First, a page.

Algernon Reese was born in Charlotte, North Carolina. After graduating from Harvard Medical
School in 1921, he completed a residency at Roosevelt Hospital and an ophthalmology residency at the New York Eye and Ear Infirmary, with additional study in Boston and Vienna, Austria.
Reese entered private practice in New York in 1926. After serving as chief of clinic and pathologist at New York Eye and Ear Infirmary, he rose through the ranks of the Presbyterian Hospital and the Vanderbilt Clinic to become attending ophthalmologist and clinical professor. After compulsory retirement, Reese completed the third edition of his textbook, Tumors of the Eye.
Reese led an exceptionally busy professional life. He ran and expanded a practice while making significant contributions of time and energy to surgical services, consultations, seminars, rounds, and pathology and training dozens of residents and fellows. In addition to his textbook, Reese wrote 200 scientific papers and contributed many chapters to textbooks.
Reese’s interests were extensive. Of special note was his work on the recognition, classification, diagnosis, and treatment of retinoblastoma. A second major focus was retrolental fibroplasia. Reese was among the first to separate this condition from hyperplasia of the primary vitreous. Throughout his career, he was fascinated by the various manifestations of melanomas and melanoma—like lesions, and he made many contributions in this area.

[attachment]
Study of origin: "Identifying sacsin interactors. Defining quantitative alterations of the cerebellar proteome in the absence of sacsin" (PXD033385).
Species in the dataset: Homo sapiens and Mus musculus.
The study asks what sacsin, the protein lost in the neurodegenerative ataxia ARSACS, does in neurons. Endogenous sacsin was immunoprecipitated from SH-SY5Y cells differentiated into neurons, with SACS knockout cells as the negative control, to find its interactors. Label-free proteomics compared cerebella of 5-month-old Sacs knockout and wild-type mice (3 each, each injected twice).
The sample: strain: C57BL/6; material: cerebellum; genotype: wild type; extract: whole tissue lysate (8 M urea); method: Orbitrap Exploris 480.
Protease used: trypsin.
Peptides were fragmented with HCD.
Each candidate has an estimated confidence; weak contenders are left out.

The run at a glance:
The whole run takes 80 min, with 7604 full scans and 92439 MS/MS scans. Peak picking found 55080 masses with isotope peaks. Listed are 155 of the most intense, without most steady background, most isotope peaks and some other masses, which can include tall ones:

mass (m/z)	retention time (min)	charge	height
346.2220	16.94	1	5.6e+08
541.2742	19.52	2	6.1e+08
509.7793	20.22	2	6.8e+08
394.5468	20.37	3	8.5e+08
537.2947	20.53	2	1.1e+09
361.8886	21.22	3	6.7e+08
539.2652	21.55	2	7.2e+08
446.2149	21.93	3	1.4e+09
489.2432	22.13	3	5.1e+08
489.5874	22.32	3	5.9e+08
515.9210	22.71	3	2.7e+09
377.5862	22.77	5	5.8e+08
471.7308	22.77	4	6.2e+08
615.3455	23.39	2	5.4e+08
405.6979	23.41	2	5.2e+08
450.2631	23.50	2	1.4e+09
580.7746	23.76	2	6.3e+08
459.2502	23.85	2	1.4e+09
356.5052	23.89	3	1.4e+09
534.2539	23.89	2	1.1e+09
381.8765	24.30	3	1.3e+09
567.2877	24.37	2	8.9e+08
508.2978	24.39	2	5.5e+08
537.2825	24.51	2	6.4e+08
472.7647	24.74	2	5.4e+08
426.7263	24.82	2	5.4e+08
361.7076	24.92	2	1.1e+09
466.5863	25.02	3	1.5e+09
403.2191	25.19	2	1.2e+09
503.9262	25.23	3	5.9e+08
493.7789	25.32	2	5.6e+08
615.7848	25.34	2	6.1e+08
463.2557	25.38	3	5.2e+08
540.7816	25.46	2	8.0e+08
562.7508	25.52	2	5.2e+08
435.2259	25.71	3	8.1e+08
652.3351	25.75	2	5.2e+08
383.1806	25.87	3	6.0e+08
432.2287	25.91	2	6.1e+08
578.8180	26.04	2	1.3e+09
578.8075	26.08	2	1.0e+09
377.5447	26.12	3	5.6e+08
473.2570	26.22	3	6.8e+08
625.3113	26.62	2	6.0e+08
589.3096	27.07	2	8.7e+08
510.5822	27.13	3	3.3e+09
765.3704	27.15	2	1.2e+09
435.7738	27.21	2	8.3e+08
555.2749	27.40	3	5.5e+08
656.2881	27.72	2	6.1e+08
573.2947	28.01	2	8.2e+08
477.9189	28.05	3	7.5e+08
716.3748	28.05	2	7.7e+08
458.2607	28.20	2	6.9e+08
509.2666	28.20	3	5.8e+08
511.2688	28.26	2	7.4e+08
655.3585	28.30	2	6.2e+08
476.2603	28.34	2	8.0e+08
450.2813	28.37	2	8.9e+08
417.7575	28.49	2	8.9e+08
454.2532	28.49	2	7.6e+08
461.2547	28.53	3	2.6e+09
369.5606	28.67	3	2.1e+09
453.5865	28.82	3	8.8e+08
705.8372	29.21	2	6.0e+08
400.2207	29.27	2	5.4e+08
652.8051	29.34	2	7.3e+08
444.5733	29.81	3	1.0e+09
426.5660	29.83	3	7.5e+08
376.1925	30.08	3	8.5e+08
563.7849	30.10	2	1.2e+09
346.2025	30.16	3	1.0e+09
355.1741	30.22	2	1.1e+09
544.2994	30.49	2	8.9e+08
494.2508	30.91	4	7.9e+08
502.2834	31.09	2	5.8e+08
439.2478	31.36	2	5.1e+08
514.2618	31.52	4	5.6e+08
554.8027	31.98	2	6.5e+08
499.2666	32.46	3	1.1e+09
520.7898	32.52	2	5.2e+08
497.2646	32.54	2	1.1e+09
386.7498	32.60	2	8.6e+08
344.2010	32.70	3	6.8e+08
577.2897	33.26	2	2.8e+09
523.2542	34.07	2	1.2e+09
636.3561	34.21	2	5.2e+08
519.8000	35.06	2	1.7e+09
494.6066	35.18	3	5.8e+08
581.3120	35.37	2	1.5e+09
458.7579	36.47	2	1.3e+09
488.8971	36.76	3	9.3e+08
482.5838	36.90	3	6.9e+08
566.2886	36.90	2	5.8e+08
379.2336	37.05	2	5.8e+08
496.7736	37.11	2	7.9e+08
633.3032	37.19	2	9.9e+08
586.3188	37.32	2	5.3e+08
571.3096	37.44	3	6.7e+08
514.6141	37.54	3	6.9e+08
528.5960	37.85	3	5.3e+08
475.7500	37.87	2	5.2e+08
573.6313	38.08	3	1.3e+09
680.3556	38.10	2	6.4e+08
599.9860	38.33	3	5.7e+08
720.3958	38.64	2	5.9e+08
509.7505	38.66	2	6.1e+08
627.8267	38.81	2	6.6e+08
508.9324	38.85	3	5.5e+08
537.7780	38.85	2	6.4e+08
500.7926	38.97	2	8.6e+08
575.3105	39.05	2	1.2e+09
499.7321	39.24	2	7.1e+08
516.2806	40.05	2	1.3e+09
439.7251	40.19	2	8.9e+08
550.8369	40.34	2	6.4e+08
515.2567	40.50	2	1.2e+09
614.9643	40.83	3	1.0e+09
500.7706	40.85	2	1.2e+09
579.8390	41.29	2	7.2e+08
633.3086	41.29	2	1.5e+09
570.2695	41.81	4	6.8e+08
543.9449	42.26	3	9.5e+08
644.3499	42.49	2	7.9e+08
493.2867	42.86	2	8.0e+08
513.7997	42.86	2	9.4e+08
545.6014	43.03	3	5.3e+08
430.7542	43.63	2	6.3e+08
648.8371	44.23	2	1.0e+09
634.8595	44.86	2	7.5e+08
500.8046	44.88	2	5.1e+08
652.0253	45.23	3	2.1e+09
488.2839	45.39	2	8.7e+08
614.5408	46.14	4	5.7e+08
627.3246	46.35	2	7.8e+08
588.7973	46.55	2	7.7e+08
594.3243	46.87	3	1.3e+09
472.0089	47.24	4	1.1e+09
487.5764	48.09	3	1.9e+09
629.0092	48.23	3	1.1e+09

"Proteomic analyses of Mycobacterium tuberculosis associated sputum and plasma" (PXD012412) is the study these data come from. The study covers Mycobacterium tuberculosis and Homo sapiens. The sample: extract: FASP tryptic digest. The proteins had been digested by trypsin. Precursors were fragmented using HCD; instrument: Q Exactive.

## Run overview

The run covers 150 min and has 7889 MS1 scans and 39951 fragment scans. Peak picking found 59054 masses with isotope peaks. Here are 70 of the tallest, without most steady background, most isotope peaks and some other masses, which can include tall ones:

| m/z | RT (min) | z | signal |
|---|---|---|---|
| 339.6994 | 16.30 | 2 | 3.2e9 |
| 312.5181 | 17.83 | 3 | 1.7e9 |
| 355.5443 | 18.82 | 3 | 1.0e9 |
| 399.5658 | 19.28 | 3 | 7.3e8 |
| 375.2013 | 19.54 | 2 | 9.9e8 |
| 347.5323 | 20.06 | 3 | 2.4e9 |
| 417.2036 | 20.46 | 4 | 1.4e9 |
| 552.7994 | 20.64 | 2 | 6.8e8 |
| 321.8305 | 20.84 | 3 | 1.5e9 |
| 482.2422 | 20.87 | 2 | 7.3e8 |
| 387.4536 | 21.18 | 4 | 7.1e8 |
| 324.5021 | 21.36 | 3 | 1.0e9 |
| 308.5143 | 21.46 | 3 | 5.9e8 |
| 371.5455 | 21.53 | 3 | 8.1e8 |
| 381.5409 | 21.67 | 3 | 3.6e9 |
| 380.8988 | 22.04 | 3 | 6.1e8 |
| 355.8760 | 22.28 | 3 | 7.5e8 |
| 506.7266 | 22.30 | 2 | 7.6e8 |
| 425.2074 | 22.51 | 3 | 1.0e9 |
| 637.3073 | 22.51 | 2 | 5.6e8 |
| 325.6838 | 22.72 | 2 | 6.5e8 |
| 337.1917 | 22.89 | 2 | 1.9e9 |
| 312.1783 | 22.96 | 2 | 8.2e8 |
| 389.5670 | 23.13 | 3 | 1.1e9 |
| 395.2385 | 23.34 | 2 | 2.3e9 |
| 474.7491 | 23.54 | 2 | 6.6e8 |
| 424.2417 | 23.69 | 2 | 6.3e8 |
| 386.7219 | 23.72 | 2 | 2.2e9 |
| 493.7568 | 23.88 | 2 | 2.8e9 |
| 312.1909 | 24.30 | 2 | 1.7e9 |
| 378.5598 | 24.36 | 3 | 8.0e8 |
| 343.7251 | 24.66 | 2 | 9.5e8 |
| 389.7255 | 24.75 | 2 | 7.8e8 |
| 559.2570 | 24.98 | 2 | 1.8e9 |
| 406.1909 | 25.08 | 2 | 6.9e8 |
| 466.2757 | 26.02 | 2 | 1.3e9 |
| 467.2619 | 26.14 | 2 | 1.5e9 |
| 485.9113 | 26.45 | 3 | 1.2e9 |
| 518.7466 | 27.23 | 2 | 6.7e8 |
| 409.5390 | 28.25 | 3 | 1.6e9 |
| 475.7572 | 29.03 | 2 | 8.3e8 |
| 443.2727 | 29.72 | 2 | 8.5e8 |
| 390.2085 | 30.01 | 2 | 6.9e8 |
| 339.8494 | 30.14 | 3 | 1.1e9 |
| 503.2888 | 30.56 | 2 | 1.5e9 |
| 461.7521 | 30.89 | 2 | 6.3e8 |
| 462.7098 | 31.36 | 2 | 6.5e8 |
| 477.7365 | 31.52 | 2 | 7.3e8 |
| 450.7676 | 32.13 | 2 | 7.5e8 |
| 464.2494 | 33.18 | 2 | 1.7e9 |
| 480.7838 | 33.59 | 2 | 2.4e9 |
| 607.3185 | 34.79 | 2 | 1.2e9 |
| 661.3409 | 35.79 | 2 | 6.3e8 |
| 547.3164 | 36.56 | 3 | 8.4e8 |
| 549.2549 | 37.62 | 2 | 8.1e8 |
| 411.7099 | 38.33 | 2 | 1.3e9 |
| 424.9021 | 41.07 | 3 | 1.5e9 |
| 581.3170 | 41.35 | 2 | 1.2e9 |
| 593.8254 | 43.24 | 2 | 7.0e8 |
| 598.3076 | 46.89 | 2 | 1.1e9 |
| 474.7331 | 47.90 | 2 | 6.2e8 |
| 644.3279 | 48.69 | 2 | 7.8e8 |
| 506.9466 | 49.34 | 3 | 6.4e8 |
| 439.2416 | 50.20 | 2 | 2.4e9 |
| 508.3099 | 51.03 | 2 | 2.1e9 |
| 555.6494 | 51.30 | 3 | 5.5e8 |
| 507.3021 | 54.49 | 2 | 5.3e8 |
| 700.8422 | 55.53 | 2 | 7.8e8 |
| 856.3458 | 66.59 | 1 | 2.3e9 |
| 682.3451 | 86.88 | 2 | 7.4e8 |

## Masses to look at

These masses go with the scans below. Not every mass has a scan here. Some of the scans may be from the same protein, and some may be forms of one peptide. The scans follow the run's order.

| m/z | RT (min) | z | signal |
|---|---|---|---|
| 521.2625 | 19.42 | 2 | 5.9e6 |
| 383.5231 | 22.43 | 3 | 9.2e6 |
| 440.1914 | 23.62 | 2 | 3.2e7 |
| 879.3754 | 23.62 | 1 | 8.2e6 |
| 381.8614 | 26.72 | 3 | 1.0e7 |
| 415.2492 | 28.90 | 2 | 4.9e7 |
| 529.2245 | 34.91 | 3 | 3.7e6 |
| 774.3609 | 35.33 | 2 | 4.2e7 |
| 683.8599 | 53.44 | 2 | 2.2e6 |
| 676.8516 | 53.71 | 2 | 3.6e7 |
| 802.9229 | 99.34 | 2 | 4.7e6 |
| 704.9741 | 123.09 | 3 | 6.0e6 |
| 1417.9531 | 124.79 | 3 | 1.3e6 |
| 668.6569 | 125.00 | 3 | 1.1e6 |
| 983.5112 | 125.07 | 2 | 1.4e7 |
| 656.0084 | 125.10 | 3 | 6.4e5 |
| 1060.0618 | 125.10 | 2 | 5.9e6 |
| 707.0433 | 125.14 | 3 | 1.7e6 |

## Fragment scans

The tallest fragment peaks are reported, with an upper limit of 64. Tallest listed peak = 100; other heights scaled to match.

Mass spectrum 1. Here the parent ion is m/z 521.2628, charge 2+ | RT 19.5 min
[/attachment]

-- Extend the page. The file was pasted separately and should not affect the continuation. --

Reese was a charter member of the Ophthalmic Pathology Club (later the Verhoeff Society),
president of the American Academy of Ophthalmology, chairman of the Section on Ophthalmology of the American Medical Association, president of the American Ophthalmology Society (AOS), and president of the American Board of Ophthalmology. He also served on numerous committee
Among Reese’s many honors was the 1961 Prize Medal of the ophthalmology section of the American Medical Association. He received the Howe Medal from the AOS in 1950, another Howe Medal from the Buffalo Ophthalmological Society in 1956, and the Proctor Award of the Association for Research in Ophthalmology in 1958 and presented 7 named lectures.